Neural stem cell therapy

NSCs show inherent tumoritropic migration and hence can target invasive tumor cells where conventional therapies fail. Herrlinger et al. used NSCs to carry replication incompetent oncolytic viruses into cerebral gliomas and found that the viruses could be delivered at various tumor sites by the migratory NSCs as compared to the viruses alone. NSCs also protected the viruses from host immunosurveillance.[60] In addition, NSCs exhibited significant tumoricidal effects because they could be engineered to stably release antitumor molecules selectively to the tumor area.[61] This suggested the possibility of using NSCs for delivering therapeutics.[62],[63],[64]

NSCs represent a relatively small subpopulation located deep inside the adult brain. Hence, this makes procurement of these cells from the patients bearing tumors difficult for clinical use and challenging as a safe and effective personalized NSC therapy. Instead, the phenomena of transdifferentiation of skin fibroblast into iNSCs, first reported by Kim et al. 2011,[65] makes iNSCs an attractive and effective therapeutic strategy for GB. These iNSCs can be engineered to express cancer-killing proteins that can activate prodrugs administered to patients, only in the tumor area. Hence, these cells possess the potential to resolve the problems faced by conventional chemotherapy and radiotherapy in terms of their specificity.

Future prospects

Treatment of GB continues to be a clinical challenge despite a series of clinical investigations over several decades. The primary knowledge of glioma histopathology complimented with that of current molecular and genetic alterations have helped us in gaining a deeper insight into its complexity. Discovery of GSCs has further aided in understanding glioma development, therapy resistance, and recurrence. Several studies have identified and characterized signalling pathways and microenvironment that is responsible for maintaining these GSCs. Till date, several therapies such as anti-GSC therapy, anti-angiogenic therapies, immunotherapies, and targeted combination therapies have been tried in clinics, but none of them have yielded any significant improvement in prognosis. Hence, an urgent need for personalized therapy is warranted to develop specific treatments with less toxicity. Moreover, the lack of reliable diagnostic biomarkers is a major obstacle in the area of personalized medicine. Currently, the intensive focus is on the identification of clinical biomarkers and its validation to rapidly predict the disease prognosis.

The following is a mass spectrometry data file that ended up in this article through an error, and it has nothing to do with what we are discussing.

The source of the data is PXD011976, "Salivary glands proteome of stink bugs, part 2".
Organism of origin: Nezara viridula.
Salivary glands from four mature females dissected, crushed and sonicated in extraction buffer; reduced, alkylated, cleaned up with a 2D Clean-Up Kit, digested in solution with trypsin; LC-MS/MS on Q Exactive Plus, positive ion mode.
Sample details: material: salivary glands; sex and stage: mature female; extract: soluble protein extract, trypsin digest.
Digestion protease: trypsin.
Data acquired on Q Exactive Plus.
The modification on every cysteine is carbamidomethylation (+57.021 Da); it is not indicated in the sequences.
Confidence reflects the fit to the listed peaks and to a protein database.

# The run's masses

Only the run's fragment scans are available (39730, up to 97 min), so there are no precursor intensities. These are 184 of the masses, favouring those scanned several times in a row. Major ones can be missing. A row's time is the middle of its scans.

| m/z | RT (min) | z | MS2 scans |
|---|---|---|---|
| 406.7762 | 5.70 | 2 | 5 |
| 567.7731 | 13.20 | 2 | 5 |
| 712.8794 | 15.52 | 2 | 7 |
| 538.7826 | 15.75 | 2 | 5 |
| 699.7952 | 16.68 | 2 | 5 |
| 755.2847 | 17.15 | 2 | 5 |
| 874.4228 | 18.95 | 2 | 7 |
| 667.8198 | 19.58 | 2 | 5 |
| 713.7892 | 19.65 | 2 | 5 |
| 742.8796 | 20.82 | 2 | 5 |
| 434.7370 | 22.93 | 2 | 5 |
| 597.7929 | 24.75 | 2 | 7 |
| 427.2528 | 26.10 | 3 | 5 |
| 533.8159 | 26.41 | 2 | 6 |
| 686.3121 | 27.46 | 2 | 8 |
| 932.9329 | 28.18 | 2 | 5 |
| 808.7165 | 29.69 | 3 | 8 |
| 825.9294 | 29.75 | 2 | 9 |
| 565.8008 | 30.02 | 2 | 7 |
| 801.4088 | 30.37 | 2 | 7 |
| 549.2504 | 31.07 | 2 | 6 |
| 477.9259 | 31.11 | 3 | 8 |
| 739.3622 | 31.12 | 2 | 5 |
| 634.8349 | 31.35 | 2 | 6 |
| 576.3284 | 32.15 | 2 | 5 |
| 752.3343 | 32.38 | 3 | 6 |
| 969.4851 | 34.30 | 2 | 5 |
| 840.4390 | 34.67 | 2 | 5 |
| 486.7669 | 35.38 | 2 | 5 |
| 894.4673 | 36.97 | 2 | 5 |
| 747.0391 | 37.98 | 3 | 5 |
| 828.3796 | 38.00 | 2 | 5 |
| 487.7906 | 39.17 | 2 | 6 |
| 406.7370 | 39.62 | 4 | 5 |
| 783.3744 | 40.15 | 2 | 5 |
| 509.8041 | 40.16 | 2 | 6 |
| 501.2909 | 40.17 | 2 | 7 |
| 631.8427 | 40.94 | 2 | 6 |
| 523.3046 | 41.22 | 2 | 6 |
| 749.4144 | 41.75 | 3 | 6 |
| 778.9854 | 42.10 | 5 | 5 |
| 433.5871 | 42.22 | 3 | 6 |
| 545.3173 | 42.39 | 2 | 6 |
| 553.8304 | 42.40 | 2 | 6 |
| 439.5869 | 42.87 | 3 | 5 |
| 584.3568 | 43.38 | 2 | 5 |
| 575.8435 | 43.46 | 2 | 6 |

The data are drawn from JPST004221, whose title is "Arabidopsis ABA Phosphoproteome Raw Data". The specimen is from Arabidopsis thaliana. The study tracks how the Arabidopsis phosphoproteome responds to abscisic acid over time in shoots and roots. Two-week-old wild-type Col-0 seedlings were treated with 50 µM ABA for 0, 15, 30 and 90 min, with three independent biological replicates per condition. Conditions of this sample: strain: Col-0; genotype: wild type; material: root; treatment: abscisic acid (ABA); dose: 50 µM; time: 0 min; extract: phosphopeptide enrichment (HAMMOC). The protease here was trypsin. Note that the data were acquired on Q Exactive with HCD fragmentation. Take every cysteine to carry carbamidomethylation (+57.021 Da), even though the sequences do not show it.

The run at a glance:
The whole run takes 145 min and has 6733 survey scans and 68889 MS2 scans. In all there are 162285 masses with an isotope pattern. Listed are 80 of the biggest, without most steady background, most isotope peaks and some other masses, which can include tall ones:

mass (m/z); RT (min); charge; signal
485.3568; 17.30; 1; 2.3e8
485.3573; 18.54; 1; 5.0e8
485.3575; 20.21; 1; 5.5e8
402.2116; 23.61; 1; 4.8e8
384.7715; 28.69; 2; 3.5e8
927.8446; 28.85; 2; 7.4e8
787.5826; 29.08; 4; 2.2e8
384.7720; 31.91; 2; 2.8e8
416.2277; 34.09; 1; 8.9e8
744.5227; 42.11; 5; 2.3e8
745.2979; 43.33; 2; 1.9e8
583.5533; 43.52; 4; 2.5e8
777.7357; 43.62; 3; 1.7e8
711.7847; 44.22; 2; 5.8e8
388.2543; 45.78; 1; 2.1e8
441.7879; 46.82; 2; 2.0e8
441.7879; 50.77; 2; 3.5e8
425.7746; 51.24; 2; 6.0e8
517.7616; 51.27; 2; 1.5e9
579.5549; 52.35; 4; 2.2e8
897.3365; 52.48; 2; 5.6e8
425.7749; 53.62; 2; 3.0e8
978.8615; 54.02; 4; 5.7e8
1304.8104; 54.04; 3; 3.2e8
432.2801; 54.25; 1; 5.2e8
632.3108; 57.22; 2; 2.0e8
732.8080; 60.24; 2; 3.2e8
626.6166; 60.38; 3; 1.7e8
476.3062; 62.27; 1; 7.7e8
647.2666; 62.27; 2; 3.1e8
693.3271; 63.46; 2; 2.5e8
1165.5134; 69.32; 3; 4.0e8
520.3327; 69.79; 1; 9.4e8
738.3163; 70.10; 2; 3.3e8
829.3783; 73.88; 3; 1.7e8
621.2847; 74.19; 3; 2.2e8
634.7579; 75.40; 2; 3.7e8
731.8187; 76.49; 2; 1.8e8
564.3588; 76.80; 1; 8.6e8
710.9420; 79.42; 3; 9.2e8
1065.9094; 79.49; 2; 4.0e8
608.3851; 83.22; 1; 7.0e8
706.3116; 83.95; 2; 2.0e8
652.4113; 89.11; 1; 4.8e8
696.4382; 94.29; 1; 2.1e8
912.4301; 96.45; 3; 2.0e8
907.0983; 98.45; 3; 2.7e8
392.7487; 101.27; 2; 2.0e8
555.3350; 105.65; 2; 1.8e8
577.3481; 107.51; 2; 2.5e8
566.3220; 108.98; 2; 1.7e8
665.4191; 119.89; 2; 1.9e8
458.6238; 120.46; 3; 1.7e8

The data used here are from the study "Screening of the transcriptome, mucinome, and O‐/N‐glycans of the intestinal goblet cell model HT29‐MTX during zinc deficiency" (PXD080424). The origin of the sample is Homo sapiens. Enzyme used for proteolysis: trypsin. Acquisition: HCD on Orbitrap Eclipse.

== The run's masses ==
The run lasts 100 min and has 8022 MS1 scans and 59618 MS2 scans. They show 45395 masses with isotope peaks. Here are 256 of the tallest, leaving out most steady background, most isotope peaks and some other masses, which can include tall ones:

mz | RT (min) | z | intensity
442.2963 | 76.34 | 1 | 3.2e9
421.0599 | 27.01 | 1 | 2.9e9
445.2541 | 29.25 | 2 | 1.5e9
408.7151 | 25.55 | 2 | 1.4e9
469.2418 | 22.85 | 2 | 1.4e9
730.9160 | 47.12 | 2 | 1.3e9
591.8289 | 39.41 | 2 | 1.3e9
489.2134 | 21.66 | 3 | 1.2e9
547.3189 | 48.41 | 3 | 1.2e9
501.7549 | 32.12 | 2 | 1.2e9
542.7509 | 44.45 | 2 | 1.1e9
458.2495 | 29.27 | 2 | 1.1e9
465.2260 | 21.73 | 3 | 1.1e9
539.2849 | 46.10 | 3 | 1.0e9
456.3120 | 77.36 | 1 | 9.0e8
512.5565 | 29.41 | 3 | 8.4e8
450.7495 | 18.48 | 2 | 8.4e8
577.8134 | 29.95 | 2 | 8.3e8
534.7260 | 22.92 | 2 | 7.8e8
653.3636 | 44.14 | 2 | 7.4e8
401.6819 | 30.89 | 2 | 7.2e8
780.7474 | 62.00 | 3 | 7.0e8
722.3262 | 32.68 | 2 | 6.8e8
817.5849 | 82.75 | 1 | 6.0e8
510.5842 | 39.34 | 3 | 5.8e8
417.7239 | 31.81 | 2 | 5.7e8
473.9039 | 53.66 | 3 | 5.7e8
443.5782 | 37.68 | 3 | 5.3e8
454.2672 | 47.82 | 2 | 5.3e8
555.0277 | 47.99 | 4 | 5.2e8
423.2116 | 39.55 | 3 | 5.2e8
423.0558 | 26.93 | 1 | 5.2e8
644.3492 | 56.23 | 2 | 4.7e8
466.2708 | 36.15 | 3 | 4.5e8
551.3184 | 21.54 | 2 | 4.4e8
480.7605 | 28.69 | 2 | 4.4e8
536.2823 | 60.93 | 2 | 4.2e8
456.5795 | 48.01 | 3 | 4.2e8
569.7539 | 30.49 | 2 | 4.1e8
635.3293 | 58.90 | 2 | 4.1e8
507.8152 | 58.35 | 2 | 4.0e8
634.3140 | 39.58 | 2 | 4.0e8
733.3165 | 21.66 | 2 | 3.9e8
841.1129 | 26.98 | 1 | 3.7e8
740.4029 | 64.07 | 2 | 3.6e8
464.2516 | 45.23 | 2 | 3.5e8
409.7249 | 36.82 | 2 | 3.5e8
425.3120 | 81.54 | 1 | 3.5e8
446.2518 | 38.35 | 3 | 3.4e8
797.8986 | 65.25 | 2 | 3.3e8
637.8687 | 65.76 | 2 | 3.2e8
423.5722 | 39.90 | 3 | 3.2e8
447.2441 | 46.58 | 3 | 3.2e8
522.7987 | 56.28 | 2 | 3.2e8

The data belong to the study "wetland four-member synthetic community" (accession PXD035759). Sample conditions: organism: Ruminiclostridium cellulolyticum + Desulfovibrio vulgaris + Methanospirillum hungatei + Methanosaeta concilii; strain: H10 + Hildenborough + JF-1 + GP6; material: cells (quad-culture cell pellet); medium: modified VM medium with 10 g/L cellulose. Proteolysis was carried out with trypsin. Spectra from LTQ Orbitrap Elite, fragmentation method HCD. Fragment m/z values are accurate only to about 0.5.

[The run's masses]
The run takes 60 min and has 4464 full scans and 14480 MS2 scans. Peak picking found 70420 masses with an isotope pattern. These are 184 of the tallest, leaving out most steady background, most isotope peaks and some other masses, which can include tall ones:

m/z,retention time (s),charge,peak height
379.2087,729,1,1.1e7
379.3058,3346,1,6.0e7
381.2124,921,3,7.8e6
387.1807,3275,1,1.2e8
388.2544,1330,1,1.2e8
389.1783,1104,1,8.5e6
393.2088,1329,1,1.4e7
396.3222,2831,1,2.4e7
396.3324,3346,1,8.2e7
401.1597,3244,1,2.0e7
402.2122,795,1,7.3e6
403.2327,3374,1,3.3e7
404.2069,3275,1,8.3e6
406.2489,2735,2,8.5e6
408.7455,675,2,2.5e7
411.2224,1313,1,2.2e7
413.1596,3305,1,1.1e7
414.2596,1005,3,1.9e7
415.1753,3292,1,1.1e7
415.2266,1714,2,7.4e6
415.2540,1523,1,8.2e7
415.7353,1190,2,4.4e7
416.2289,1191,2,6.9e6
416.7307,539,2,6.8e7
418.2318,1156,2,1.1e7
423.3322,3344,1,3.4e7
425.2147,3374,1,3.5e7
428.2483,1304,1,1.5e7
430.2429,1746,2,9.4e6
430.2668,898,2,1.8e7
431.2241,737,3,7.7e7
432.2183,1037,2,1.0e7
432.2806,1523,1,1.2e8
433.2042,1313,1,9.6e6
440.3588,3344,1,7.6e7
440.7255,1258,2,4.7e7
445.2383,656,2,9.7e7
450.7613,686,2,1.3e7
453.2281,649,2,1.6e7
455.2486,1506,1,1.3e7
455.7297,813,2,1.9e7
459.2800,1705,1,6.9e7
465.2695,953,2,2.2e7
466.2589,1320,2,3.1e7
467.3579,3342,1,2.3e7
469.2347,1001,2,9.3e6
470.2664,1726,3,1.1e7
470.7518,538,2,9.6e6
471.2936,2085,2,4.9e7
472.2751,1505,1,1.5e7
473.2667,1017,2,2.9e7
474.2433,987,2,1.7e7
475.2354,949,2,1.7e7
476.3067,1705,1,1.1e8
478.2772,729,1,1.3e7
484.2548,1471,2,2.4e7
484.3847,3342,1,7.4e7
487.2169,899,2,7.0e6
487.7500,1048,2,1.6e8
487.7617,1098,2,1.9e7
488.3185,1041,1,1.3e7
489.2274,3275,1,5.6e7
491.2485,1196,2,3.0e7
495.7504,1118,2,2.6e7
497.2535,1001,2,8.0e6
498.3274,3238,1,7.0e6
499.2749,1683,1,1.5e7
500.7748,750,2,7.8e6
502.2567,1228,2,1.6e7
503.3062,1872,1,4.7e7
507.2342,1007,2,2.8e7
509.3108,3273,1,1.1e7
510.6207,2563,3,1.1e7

Circulatory biomarkers have emerged as a promising tool in the field of diagnostics. They offer a minimally invasive method for tumor diagnosis as compared to conventional tumor biopsy. With recent advancement in EV research, it is one of the most powerful tools for disease diagnosis as well as for determining treatment efficiency. However, the technical complexity and expertise required for EV isolation and analysis limits their translational utility in clinics. In addition, high costs of the chips utilized in analytical systems poses another hindrance. Recently developed immunomagnetic exosome RNA (iMER), a microfluidic platform integrates immunomagnetic enrichment of EVs from the tumors, isolates RNA from them and performs their detection using qPCR. In GB samples, GB-specific EVs are captured and enriched from serum samples by magnetic beads coated with antibodies against EGFR and EGFRvIII. EV proteins related to drug resistance may be detected by iMER platform which otherwise would be a challenging task due to their small amounts. With the development of integrated magnetic-electrochemical exosome platform, the rapid isolation and detection of EVs directly from clinical specimens is now possible.[66]

Several other nanotechnology-based platforms, such as nano-plasmonic exosome (nPLEX) systems, would also be of immense clinical utility because of their high sensitivity for EV detection in a high-throughput way from clinical samples. Such technologies would allow us in identifying the cell of origin by profiling multiple proteins in EVs simultaneously. They would also facilitate assessing the treatment response by analyzing tumor burden over time. An advanced version of nPLEX system called as new nanoplasmonic sensor (NPS) provides more robust analyses of EVs in clinical samples from very less volume of patient specimens.[67] The NPS system is sensitive enough to detect multiple biomarkers in several clinical samples rapidly and with higher accuracy.

Although several studies are in progress in the areas of prognostication, diagnosis, and therapy for GB, many are yet in their infancy, and a lot remains unexplored to step into the area of personalized therapy that can extend the survival of patients to a significant extent.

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Conflicts of interest

There are no conflicts of interest.